The Apprenticeship Guide: 5 Tips for Launching Your Own Apprentice Program
Posted by Lauren Mackie on June 19, 2017
While we often hear about apprentice programs in the skilled trades industries like construction and manufacturing, apprenticeships exist in over 1,000 occupations across the U.S., including Healthcare, Information Technology, and Energy.1 As a proven solution for employers to recruit, train and retain a skilled workforce, apprenticeship programs continue to receive significant support from the federal government. In fact, the Labor Department is pushing to expand apprenticeships into a wider range of fields, including retail, policing, and more.
Has your business been considering apprenticeship as a training and development solution for your employees? Figuring out where to start can be a challenge, so to facilitate the process we've compiled a five-step overview to planning " and launching " your own registered apprentice program.
1. Assess the Workforce
You already know that apprenticeship is a proven solution for workforce development, but you still need to identify in exactly which areas an apprenticeship program would be most effective for your business. This is often directly influenced by the challenges your company has identified. Are you having difficulty finding and recruiting enough machinists? Are you challenged by high turnover? Do your current entry-level workers need to be upskilled? To identify exactly which skills to train for and how to structure your program, conduct an assessment (both written and practical) of your employees to understand where the greatest gaps are and design your program accordingly.
2. Know Your Partners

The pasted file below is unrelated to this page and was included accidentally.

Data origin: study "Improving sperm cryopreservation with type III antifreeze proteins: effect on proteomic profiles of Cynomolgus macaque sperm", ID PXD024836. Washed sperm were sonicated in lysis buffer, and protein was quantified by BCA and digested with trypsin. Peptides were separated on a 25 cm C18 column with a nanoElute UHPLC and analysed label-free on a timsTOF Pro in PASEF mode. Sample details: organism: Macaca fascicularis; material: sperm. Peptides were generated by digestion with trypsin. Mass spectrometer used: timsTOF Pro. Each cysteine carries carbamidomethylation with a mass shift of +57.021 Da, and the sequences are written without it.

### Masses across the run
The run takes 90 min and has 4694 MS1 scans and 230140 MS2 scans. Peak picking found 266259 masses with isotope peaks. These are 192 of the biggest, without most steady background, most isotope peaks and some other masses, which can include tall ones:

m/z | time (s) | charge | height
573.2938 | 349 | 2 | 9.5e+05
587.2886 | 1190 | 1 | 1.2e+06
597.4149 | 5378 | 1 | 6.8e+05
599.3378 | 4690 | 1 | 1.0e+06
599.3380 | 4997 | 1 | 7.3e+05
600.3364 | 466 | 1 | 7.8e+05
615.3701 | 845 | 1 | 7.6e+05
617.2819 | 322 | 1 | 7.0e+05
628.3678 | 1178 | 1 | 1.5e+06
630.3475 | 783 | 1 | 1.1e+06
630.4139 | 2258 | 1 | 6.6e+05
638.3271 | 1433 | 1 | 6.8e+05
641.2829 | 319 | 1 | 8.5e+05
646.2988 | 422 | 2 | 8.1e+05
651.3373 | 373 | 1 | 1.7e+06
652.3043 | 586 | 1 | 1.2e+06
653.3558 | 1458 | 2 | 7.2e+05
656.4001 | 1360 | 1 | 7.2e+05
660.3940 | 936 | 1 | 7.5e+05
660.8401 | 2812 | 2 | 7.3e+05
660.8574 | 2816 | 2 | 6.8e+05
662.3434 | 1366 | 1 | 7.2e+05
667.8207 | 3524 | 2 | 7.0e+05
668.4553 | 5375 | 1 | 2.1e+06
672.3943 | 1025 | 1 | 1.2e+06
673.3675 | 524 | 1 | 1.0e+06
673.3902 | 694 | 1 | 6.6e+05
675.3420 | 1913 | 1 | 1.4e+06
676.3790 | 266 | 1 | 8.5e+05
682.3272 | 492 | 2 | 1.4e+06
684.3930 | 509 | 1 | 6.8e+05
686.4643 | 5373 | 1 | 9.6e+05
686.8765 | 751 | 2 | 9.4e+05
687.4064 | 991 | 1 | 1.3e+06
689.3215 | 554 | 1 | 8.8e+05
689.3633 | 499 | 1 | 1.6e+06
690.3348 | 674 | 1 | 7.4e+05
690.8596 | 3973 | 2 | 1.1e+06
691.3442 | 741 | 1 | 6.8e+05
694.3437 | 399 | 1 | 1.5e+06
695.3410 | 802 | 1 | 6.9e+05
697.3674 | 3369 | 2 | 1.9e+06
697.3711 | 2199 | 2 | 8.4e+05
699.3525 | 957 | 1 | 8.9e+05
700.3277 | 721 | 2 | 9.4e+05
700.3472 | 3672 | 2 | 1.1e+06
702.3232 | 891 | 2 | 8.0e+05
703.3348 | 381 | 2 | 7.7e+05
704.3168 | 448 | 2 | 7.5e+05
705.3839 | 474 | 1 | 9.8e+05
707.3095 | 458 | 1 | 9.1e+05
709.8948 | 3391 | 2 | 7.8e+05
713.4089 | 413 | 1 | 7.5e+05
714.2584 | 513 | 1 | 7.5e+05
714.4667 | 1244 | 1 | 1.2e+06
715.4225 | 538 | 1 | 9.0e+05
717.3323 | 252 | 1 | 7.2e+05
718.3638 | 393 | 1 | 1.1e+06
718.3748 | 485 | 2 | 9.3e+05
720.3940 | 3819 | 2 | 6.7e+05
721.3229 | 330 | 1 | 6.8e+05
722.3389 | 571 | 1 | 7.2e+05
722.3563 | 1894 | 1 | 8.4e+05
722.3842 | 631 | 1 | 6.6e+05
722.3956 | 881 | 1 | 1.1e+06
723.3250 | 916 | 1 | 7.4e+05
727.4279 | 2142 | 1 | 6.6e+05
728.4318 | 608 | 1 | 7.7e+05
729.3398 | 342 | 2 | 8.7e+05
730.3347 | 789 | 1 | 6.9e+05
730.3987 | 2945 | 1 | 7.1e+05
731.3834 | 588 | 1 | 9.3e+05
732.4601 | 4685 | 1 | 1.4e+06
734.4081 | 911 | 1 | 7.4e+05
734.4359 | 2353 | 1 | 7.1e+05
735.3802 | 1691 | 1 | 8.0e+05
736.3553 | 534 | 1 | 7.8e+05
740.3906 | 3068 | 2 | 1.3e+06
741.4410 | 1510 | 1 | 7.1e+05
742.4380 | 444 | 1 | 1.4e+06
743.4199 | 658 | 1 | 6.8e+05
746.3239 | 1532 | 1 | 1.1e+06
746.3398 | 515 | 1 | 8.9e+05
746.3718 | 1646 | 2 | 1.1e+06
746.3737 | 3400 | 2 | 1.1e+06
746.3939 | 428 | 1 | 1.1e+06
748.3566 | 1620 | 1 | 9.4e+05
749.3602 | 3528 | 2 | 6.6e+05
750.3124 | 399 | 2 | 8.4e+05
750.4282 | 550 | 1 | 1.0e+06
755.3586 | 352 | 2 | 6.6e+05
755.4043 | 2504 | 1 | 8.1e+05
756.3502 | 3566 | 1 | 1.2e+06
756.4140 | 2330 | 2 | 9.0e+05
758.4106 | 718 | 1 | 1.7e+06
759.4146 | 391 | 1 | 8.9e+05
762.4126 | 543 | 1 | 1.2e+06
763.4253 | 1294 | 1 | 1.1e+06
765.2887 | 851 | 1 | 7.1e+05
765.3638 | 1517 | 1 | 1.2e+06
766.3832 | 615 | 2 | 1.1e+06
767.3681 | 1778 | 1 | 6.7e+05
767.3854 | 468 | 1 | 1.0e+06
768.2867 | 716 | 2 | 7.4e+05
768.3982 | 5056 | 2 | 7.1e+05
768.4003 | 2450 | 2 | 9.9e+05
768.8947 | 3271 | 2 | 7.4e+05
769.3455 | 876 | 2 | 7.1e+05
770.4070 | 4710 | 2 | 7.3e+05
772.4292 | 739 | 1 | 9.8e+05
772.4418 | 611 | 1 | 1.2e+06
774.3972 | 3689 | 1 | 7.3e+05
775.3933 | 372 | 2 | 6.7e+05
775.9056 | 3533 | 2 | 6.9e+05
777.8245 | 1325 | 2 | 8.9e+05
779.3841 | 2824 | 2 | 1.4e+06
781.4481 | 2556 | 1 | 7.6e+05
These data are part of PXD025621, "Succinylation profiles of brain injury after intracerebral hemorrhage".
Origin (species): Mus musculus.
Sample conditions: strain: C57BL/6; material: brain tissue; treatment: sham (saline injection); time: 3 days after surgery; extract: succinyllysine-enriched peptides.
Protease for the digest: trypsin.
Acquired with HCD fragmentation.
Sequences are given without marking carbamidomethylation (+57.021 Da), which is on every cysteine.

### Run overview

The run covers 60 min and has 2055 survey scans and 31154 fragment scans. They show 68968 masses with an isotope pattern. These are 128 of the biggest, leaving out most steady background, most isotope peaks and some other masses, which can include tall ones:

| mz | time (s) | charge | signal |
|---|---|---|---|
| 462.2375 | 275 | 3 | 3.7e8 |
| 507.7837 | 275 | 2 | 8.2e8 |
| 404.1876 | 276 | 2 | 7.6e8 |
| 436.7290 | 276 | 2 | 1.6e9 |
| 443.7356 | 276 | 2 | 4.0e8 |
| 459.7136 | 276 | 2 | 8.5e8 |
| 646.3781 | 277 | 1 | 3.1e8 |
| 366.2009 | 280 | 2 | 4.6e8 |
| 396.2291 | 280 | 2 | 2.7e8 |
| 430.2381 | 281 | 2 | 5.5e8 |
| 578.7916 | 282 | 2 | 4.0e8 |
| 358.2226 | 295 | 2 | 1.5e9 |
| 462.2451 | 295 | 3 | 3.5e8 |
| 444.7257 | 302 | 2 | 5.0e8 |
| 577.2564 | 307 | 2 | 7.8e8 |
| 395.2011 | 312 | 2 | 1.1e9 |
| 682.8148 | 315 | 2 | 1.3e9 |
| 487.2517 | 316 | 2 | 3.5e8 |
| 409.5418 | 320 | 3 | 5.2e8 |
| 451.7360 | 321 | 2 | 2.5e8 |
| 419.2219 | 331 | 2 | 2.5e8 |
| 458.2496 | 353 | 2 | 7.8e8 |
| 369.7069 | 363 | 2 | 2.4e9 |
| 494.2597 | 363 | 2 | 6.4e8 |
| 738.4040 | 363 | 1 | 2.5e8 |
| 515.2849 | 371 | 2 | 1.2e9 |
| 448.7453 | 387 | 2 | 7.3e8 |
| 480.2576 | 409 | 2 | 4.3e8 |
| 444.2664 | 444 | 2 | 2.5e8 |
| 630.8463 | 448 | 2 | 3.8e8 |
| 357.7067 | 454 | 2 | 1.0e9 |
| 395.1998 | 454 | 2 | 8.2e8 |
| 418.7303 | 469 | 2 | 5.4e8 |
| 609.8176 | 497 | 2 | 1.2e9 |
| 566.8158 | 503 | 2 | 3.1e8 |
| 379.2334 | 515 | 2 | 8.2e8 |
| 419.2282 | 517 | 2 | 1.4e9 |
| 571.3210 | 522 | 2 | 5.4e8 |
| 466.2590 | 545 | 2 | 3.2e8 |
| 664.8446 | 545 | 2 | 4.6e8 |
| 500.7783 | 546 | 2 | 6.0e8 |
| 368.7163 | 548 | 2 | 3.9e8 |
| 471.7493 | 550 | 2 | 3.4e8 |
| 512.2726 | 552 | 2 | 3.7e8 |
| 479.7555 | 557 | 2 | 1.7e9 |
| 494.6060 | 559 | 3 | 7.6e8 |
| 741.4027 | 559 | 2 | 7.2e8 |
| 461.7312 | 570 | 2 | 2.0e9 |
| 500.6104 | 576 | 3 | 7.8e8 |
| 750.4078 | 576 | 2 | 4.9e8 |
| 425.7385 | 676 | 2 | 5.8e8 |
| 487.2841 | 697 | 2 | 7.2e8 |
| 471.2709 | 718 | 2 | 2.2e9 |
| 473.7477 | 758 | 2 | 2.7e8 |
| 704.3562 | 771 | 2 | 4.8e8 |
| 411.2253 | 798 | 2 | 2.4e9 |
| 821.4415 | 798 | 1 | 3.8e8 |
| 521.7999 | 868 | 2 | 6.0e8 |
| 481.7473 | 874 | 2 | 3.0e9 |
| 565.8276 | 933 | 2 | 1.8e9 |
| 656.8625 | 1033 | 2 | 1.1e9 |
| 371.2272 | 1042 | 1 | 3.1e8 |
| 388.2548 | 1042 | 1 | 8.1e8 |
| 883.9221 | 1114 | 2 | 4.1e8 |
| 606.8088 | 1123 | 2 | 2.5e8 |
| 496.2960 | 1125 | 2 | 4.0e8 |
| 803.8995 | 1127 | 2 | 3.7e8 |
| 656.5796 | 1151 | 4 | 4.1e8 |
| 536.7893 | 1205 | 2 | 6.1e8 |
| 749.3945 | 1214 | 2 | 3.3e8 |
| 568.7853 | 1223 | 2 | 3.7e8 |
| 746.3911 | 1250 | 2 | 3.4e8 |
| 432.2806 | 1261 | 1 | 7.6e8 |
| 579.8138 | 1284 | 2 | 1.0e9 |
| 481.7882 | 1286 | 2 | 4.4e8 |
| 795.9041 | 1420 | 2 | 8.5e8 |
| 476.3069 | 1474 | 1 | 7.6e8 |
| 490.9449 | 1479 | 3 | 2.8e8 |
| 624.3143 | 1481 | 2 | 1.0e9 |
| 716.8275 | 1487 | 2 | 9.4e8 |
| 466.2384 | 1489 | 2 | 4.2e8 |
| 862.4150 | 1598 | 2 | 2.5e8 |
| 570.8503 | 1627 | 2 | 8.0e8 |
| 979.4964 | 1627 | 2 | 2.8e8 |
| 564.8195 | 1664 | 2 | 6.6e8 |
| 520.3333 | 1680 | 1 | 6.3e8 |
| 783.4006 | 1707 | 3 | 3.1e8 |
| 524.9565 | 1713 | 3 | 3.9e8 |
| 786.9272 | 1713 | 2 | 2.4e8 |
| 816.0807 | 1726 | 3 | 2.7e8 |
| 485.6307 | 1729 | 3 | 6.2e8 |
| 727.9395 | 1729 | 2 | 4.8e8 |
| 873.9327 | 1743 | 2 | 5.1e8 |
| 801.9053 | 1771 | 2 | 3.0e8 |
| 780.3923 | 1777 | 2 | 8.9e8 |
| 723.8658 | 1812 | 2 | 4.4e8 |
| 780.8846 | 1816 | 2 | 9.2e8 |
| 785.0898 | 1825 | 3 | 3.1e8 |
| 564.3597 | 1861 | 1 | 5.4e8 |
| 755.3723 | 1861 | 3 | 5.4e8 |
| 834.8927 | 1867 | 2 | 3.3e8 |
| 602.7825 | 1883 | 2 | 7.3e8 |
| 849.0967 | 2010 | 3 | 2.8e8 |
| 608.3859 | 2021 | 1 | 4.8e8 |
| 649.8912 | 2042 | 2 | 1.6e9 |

A registered apprenticeship requires two main components: on-the-job training and related instruction. While OTJ is conducted either onsite at your plant or "on-the-job" at a client location, it occurs under the instruction of a supervisor or experienced mentor who is often also employed by your business. However, identifying the right partner for the related instruction portion or your program is key to building a successful program. For example, selecting an online provider can help you scale your apprenticeship across multiple plant locations and offer your workers more flexibility in their schedule. Based on the results of the needs assessment, your education partner will work with you to develop a curriculum for your apprenticeship that teaches the technical, theoretical, and workforce competencies needed for the role.
3. Design and Build
With the correct partners in place, you can officially begin building out your apprenticeship program. Building out the related instruction portion will be critical to determining the skills taught, but identifying the highly skilled and tenured employees at your company who will serve as mentors to the apprentices will help establish the groundwork. You will also need to determine the design of the apprenticeship: Will you have a pre-apprenticeship program to develop a waiting list? Will the related instruction component be taught simultaneous to OTJ, or will you front-load instruction so apprentices are only focused on hands-on work in the second half of the program? What will the reward structure look like as apprentices gain skills or complete years? All of these are questions that will help guide your apprenticeship design process.
4. Join the Network